While the creators of the Tablet PC licked their wounds and retreated behind the swiveling screens of Convertible Tablet PCs, the mobile promise quickly became the focus of further innovation on many fronts. The quest for smaller devices and greater mobility consumed the world as did the parallel quest for constant connectivity.

And then a cloud began to gather and form. But unlike clouds that obscured the rays of the sun, this cloud offered a path to mobility that could free mobile geeks further from the anchor of the hard drive and bloated software applications. Data could flow through the cloud and begin to be accessed with applications that also floated bloat free, and often free from cost, in the cloud.

Eventually the makers of other devices, and the chips that powered them, forged new ground and created new devices that carried the original promise forward. The fruits of these labors yielded phones, personal media players, and e-Book readers with always on connectivity that pulled data from the cloud into the device in your hand. Video, audio, and books became available instantly as connectivity options increased. Netbooks were born and upset the old traditions in ways no one could have imagined. Pricing schemes were shattered as consumers rushed to lower cost alternatives alongside those who looked for converged devices that could do it all.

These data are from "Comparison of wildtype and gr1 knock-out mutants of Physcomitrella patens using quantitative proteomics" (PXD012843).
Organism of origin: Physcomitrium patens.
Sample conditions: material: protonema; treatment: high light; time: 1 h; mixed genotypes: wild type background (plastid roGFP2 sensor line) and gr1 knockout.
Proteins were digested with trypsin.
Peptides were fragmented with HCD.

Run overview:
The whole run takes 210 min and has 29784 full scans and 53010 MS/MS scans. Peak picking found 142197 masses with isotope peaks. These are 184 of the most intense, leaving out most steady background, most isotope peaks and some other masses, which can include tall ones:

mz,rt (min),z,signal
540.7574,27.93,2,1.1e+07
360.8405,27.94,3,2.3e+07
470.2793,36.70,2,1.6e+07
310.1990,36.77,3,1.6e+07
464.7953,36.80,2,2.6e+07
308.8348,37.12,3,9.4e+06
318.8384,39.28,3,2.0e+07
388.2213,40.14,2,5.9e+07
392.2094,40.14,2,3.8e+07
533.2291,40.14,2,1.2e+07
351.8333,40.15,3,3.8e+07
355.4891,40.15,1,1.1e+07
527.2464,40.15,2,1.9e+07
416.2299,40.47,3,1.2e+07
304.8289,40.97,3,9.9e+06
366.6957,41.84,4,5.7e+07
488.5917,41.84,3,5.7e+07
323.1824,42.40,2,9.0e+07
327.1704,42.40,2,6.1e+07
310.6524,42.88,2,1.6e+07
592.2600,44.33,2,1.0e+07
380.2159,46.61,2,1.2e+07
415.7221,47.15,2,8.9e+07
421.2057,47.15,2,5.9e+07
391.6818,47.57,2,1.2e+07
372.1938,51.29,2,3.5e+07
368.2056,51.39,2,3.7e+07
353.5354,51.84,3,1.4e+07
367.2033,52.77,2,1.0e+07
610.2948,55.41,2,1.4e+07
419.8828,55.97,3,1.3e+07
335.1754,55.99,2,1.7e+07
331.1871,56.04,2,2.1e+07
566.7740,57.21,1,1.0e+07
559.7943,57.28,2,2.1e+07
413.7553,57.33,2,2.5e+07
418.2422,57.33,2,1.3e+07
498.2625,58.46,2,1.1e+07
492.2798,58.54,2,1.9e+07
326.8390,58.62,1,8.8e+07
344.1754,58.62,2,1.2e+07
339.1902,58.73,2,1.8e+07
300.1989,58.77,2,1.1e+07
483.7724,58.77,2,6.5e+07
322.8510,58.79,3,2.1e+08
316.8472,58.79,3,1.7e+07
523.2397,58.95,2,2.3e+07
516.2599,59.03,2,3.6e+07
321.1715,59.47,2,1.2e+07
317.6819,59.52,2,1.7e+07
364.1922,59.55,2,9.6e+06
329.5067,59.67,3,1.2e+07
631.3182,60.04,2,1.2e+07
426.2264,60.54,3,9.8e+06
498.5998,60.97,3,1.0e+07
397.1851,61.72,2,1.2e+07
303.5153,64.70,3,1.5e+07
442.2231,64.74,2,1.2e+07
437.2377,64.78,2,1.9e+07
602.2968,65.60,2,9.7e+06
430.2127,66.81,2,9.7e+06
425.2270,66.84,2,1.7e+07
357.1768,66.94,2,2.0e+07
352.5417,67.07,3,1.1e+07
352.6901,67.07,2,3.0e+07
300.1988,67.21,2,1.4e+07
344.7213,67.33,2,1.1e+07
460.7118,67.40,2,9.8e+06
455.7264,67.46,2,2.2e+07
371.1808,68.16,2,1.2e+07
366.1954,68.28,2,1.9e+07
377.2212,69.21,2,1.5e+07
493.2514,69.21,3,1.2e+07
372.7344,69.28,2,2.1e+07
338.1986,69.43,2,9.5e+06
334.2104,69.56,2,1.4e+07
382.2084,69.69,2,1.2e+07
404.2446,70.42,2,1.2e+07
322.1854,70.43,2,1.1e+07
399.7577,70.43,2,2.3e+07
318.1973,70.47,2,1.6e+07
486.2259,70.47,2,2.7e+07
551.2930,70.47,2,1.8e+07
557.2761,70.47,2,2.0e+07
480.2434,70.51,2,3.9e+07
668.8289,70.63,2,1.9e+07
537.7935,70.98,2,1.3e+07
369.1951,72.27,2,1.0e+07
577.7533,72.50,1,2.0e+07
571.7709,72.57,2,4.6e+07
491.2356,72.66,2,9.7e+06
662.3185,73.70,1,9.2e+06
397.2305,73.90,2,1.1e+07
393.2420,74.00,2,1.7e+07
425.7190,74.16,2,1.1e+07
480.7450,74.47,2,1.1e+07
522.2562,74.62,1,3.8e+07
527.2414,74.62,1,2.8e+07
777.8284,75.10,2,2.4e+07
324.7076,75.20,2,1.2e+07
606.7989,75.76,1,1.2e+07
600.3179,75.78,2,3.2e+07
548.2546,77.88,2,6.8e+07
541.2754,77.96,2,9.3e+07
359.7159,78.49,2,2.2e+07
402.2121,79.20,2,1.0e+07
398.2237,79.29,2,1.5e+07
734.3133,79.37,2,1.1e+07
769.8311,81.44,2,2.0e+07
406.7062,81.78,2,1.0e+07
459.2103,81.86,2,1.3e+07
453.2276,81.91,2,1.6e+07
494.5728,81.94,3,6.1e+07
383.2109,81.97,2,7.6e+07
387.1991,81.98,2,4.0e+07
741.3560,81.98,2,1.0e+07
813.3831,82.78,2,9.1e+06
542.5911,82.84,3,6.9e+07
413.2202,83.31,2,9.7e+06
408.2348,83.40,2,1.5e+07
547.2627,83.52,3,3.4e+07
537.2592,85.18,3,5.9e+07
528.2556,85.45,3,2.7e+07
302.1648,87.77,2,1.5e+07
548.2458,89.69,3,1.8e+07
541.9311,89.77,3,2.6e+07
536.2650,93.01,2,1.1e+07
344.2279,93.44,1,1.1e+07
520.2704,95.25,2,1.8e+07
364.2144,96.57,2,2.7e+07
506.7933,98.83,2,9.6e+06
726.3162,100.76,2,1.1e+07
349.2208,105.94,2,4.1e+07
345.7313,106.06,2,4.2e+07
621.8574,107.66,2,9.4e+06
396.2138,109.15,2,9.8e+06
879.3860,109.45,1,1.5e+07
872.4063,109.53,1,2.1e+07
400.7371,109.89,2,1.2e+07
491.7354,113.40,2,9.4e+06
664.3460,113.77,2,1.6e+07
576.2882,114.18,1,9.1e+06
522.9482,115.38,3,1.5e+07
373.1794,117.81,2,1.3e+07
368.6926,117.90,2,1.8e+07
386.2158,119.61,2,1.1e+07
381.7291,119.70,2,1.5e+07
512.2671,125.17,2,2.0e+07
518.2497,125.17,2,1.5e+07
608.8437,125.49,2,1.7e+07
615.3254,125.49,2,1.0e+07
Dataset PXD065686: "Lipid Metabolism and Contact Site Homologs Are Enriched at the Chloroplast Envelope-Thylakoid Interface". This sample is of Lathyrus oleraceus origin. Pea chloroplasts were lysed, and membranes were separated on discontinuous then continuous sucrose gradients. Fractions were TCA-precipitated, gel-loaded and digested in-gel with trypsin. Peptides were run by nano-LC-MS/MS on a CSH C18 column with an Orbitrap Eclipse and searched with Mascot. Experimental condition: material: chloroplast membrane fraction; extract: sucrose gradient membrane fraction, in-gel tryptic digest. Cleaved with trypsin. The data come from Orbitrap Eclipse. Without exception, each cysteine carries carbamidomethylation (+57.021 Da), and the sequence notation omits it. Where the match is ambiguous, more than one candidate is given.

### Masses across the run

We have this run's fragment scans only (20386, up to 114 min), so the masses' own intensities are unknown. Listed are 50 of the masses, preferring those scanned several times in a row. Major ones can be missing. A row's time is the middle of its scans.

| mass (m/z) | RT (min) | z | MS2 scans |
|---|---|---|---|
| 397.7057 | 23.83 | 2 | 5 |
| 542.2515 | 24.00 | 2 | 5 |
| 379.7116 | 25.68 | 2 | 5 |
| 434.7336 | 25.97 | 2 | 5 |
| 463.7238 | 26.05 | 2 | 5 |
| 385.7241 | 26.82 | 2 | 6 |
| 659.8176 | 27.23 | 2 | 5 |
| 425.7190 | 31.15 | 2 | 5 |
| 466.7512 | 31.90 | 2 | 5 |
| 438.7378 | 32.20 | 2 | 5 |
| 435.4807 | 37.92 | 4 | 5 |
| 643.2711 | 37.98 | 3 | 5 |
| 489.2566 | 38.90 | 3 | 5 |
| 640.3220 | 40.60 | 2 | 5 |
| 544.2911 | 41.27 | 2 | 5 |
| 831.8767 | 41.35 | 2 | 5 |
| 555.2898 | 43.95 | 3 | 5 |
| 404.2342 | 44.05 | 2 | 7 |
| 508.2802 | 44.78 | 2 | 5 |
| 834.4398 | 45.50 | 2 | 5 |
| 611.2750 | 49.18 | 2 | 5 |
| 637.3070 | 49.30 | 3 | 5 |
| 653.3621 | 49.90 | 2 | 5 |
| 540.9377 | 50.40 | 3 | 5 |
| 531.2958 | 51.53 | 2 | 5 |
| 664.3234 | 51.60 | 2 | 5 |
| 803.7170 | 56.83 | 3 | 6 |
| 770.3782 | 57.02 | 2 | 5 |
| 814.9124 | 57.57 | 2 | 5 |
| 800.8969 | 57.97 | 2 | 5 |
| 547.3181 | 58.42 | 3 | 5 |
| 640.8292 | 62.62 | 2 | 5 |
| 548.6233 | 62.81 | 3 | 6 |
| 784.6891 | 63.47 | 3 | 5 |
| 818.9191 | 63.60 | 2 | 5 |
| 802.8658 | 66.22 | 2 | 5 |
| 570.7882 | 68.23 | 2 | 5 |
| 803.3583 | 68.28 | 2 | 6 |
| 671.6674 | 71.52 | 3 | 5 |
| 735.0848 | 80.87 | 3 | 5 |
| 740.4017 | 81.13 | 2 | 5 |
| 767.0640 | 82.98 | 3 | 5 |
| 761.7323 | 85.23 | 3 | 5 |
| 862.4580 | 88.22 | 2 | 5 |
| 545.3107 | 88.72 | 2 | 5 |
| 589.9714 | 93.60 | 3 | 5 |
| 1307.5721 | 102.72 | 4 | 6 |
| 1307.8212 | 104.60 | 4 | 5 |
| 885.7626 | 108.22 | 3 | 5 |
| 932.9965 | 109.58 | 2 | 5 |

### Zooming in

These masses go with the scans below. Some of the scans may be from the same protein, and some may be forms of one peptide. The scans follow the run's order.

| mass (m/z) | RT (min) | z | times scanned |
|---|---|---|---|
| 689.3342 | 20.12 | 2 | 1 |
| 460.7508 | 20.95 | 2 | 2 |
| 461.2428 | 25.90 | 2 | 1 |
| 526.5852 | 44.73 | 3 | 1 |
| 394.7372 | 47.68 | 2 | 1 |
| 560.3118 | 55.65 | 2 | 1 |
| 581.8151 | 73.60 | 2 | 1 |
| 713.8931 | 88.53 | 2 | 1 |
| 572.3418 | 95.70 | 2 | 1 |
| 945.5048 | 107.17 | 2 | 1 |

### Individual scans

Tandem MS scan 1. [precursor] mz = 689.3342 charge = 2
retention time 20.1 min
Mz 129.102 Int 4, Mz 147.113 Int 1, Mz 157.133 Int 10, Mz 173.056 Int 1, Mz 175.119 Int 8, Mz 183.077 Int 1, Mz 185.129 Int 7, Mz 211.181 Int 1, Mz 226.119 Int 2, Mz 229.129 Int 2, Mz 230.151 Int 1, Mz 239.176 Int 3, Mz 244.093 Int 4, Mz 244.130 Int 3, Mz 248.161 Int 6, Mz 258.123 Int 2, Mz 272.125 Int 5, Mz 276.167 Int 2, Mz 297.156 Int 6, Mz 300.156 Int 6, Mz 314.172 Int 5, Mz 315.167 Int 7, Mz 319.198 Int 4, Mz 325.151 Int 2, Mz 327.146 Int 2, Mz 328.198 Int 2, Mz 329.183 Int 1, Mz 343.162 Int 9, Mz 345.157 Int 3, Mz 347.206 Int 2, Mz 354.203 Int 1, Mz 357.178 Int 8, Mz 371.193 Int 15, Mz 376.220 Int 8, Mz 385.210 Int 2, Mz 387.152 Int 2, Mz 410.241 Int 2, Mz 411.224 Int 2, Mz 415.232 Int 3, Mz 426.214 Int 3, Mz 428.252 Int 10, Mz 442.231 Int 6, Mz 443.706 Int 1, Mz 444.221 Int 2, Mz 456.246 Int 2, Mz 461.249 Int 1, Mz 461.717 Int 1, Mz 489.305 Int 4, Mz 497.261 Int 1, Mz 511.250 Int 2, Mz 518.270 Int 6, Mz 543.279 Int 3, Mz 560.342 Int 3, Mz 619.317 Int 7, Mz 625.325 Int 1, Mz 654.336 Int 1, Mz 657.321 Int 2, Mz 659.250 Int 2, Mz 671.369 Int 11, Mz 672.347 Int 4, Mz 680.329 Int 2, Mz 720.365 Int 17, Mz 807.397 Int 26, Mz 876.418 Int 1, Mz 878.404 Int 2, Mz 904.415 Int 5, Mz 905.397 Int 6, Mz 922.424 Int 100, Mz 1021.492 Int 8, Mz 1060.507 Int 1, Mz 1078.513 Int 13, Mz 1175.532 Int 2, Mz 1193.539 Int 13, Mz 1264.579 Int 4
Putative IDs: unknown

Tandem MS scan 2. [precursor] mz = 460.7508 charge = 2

And while some focused on the devices, others focused on content and how to deliver it to this next wave of mobile devices. The mighty Amazon and the clever Apple created methods of quick and immediate delivery that broke the cabled bonds of even the most mobile of these devices with distribution of content anywhere a signal could be found.

In this still tumultuous and constantly evolving world of mobile geekery those who married the content, its delivery, and the device began to prosper and push the vision forward. Intriguingly this generation featured devices that looked very much like the Tablet PC slates of yore with ever present echoes of the much beloved tc1100 Tablet PCs 10 inch screen size.